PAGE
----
I know that under these conditions, I will not be able to get the boat completely in the slip (it takes only seconds to move 2 ft. downwind). I must not get too far into the slip or the pulpit will crash the finger pier piling. If I don't get far enough in, the boat will pivot about the outer piling and be swept out of the slip down on other boats/slips. Also, I have to take care that my bow doesn't get swept down on my neighbor's boat. There absolutely is not enough time to leave the helm station to go elsewhere on the boat until after contact is made with the pilings. Since I know that I am going down on the leeward outer piling, I try to ease down on it and stabilize the boat just aft of it's pivot point. That means to stop the boat precisely at one point. If there were no waves, I would not be writing this post, because it is the waves that I don't know how to deal with because they are going to be bashing the boat up and down against the outer leeward piling until I can get it off that piling. With the narrow distance and forces involved getting a fender in place is problematic, and it still wouldn't accommodate the 2 ft. up and down. Rig it before I come down the slip and it's going to hang on the piling and pivot the bow quickly down on my neighbor. After I make contact with the leeward piling, I have to deal with getting lines secured so the boat isn't swept out of the slip.

Before making my approach, I pre-rig fore and aft lines on deck on leeward side so they are there if I need them. Additionally, the regular dock lines are available on both outer pilings, just pick them up. On the windward side, I pre-rig a bow line that I can clip onto the buddy line with a carabineer hook and that I can tend from the stern. I can also prepare a spring line from the amidships cleat.

Going downwind down the fairway, I use reverse as necessary to check the speed. Since I have to stop the boat in one spot, I cannot approach too hot. I make my turn into the slip, keeping the bow as close to the windward piling as possible, using the rudder and engine to get me sufficiently far into the slip. Between the rudder and crosswind, the stern is being swept down onto the leeward piling. Rudder is then shifted to try to pick up the stern for a bit more distance as I keep an eye on the critical pivot point location. As it is approached, I move the rudder as necessary to ease boat at the pivot point down on the leeward piling. At the same time, I go to reverse, adding power as necessary to check the forward motion of the boat. Once I stop the boat and contact is made with the leeward piling, I go to neutral, step to windward side at a point slightly behind amidships, clip on the bow line carabineer, grab one of the normal dock lines and secure it to either amidships cleat or stern cleat, and try to get the boat stabilized off the leeward piling. Depending where the bow is going, I will either take up the slack in the bow line before or after dealing with the stern. It gets real busy and use of winches (I have two on each side) is required to deal with the situation. Once I get the bow secured to the windward buddy line and the stern off the leeward piling, the crisis is over and I can now use the engine and various lines to get into the slip in proper position and leisurely adjust lines.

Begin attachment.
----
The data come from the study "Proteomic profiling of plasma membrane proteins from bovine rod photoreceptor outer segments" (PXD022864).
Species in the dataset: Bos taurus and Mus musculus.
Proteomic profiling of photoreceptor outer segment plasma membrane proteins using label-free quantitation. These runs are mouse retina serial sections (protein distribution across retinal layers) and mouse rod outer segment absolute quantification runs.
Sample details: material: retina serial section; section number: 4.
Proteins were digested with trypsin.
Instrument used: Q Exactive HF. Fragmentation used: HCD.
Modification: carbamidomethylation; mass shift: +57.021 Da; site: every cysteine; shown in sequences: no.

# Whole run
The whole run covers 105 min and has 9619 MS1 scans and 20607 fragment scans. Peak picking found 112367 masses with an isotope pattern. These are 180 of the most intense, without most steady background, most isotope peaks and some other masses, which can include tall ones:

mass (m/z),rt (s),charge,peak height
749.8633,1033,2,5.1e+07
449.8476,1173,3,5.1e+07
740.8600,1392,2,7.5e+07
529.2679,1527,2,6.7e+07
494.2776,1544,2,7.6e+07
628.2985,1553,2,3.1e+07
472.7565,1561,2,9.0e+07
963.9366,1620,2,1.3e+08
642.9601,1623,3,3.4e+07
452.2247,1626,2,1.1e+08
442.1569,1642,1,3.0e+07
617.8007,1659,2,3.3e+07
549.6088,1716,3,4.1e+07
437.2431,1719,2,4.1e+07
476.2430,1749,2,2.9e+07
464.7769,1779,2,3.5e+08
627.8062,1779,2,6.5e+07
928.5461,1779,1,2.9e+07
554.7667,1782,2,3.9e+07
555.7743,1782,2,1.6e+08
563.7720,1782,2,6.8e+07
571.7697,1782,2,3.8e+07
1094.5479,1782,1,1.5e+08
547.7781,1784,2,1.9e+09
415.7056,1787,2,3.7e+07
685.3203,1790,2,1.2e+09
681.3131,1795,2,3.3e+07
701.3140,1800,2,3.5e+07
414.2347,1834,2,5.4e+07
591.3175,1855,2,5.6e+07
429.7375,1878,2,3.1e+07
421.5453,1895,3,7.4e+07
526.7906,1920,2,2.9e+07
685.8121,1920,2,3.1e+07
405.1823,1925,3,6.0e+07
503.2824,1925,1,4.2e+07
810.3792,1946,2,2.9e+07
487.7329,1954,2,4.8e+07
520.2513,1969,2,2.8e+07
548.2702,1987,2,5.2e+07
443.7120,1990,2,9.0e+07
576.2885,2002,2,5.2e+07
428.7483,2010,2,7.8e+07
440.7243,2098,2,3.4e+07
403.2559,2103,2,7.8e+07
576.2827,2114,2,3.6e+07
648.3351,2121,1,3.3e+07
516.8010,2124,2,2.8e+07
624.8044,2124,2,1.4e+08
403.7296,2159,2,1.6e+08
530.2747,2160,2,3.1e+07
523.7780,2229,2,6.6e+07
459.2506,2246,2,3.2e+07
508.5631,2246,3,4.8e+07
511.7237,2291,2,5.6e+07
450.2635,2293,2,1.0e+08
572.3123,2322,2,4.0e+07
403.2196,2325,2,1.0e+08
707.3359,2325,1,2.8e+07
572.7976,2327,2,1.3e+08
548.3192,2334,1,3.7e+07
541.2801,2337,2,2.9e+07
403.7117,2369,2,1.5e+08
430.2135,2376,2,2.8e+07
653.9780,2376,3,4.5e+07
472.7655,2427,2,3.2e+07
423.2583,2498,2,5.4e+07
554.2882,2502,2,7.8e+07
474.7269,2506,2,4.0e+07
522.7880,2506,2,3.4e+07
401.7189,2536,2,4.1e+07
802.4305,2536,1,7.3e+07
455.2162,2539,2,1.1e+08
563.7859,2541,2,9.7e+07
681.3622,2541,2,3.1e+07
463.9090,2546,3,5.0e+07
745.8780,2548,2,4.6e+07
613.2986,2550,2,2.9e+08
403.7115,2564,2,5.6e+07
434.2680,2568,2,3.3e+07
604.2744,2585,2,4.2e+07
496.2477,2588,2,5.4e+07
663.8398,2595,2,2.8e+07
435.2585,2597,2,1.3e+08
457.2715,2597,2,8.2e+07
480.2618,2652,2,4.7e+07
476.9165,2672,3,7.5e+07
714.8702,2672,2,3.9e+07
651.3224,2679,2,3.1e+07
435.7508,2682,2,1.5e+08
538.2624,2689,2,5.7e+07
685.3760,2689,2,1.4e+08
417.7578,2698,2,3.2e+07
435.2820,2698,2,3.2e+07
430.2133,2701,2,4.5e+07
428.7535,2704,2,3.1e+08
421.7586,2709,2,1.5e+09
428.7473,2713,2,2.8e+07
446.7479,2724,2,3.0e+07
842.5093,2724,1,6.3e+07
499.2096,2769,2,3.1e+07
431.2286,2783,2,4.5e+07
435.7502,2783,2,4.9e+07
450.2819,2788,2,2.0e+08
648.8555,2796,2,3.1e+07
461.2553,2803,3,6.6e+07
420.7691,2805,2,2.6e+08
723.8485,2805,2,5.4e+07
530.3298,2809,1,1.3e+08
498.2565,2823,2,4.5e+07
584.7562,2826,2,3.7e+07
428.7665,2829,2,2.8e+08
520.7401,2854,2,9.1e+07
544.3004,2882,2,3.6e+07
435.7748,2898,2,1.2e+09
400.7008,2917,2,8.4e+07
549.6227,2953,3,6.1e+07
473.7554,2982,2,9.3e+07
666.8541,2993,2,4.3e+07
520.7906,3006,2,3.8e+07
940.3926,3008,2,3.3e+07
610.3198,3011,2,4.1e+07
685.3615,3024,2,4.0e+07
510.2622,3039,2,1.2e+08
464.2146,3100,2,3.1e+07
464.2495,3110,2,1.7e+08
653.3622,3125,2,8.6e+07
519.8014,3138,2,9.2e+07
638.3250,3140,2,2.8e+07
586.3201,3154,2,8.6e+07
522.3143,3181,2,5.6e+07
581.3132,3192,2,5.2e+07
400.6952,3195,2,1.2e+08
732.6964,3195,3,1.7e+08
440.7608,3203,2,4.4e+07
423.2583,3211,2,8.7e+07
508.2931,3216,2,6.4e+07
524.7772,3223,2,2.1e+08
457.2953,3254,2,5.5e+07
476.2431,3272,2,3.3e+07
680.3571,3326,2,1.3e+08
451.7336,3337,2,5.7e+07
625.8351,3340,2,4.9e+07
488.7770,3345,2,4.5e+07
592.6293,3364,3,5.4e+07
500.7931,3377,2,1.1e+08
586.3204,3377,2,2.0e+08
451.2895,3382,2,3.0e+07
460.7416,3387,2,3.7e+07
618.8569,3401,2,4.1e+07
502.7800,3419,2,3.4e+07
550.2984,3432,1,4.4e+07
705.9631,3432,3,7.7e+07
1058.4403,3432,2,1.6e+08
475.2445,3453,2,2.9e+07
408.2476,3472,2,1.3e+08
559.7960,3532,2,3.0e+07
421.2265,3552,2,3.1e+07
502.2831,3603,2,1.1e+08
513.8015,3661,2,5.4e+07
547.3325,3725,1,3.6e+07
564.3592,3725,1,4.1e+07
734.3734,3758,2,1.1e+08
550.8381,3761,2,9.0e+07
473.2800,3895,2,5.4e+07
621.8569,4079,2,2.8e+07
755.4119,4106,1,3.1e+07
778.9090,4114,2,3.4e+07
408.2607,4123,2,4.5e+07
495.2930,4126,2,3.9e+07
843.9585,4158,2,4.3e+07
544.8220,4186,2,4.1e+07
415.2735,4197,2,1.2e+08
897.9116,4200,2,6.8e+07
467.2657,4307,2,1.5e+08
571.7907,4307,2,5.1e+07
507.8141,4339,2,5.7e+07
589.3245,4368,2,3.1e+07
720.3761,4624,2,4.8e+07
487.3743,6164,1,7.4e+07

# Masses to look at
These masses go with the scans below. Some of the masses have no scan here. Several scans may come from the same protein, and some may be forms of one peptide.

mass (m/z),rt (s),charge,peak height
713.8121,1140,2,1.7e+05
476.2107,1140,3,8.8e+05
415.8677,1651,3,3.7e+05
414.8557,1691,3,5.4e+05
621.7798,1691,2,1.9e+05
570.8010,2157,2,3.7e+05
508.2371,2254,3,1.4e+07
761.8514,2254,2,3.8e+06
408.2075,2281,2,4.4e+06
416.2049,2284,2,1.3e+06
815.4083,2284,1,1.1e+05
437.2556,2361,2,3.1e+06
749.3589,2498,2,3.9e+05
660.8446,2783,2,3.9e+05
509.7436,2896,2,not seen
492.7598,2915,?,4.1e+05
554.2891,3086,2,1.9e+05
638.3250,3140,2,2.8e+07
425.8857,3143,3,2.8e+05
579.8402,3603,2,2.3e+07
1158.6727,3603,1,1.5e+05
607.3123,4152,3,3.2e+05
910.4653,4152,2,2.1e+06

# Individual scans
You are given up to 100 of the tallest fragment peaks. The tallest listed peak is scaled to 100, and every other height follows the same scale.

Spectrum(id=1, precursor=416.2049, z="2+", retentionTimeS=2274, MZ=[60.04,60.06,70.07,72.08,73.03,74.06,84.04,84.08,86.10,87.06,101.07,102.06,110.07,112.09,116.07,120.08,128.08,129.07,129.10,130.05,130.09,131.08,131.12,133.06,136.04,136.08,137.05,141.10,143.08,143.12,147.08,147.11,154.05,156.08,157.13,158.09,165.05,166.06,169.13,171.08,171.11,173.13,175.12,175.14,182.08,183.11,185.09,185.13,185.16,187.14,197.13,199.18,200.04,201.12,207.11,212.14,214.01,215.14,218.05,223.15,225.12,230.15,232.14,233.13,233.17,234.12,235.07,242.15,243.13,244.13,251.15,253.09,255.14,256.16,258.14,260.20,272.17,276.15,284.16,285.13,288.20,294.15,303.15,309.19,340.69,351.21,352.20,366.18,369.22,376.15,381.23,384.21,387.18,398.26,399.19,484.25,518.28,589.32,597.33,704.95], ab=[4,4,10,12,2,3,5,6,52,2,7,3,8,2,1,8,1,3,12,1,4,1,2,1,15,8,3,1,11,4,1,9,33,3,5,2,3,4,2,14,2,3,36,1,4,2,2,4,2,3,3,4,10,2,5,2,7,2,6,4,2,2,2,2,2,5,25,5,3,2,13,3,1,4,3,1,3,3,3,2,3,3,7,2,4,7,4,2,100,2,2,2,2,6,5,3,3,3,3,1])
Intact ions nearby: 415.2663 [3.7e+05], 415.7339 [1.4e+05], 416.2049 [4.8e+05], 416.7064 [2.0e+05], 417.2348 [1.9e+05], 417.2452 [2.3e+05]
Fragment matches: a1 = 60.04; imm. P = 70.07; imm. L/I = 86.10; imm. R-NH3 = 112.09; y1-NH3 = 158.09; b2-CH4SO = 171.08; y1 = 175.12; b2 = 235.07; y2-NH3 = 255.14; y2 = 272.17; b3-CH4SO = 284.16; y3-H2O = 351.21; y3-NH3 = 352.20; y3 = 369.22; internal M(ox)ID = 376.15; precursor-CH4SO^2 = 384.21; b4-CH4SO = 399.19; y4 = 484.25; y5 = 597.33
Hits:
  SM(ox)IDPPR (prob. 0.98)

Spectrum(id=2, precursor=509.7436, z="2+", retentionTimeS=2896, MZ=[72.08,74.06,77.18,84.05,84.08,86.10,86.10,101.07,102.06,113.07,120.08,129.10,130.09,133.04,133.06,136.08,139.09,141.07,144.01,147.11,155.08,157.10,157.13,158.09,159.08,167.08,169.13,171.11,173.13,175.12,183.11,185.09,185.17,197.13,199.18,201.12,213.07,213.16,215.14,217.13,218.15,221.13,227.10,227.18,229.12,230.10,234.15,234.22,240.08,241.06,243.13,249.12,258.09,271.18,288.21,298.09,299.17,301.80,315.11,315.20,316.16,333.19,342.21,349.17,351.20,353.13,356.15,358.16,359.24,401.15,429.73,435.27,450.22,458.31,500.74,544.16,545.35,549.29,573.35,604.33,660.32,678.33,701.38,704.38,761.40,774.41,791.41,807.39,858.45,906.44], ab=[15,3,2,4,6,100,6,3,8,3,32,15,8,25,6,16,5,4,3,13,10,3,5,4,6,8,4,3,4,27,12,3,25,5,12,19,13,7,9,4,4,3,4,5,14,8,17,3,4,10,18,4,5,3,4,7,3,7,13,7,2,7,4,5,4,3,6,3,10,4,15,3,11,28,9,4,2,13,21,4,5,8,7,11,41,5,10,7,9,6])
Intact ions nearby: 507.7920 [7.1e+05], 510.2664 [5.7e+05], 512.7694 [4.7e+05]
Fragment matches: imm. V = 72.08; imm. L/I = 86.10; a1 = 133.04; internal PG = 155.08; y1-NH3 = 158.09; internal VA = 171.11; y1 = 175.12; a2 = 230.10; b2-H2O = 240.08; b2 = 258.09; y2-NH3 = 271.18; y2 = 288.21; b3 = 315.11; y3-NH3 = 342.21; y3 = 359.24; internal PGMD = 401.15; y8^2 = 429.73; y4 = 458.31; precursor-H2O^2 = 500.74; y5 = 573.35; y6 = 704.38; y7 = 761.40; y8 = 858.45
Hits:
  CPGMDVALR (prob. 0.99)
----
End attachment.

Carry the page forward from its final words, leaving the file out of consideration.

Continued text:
So what am I doing wrong, how can I do things better, and most of all, how to I keep the wave action from damaging the boat? I can afford the boat, but I can't afford damage.

Last edited by NCC320; 06-16-2011 at 07:54 AM.
Reply With Quote Share with Facebook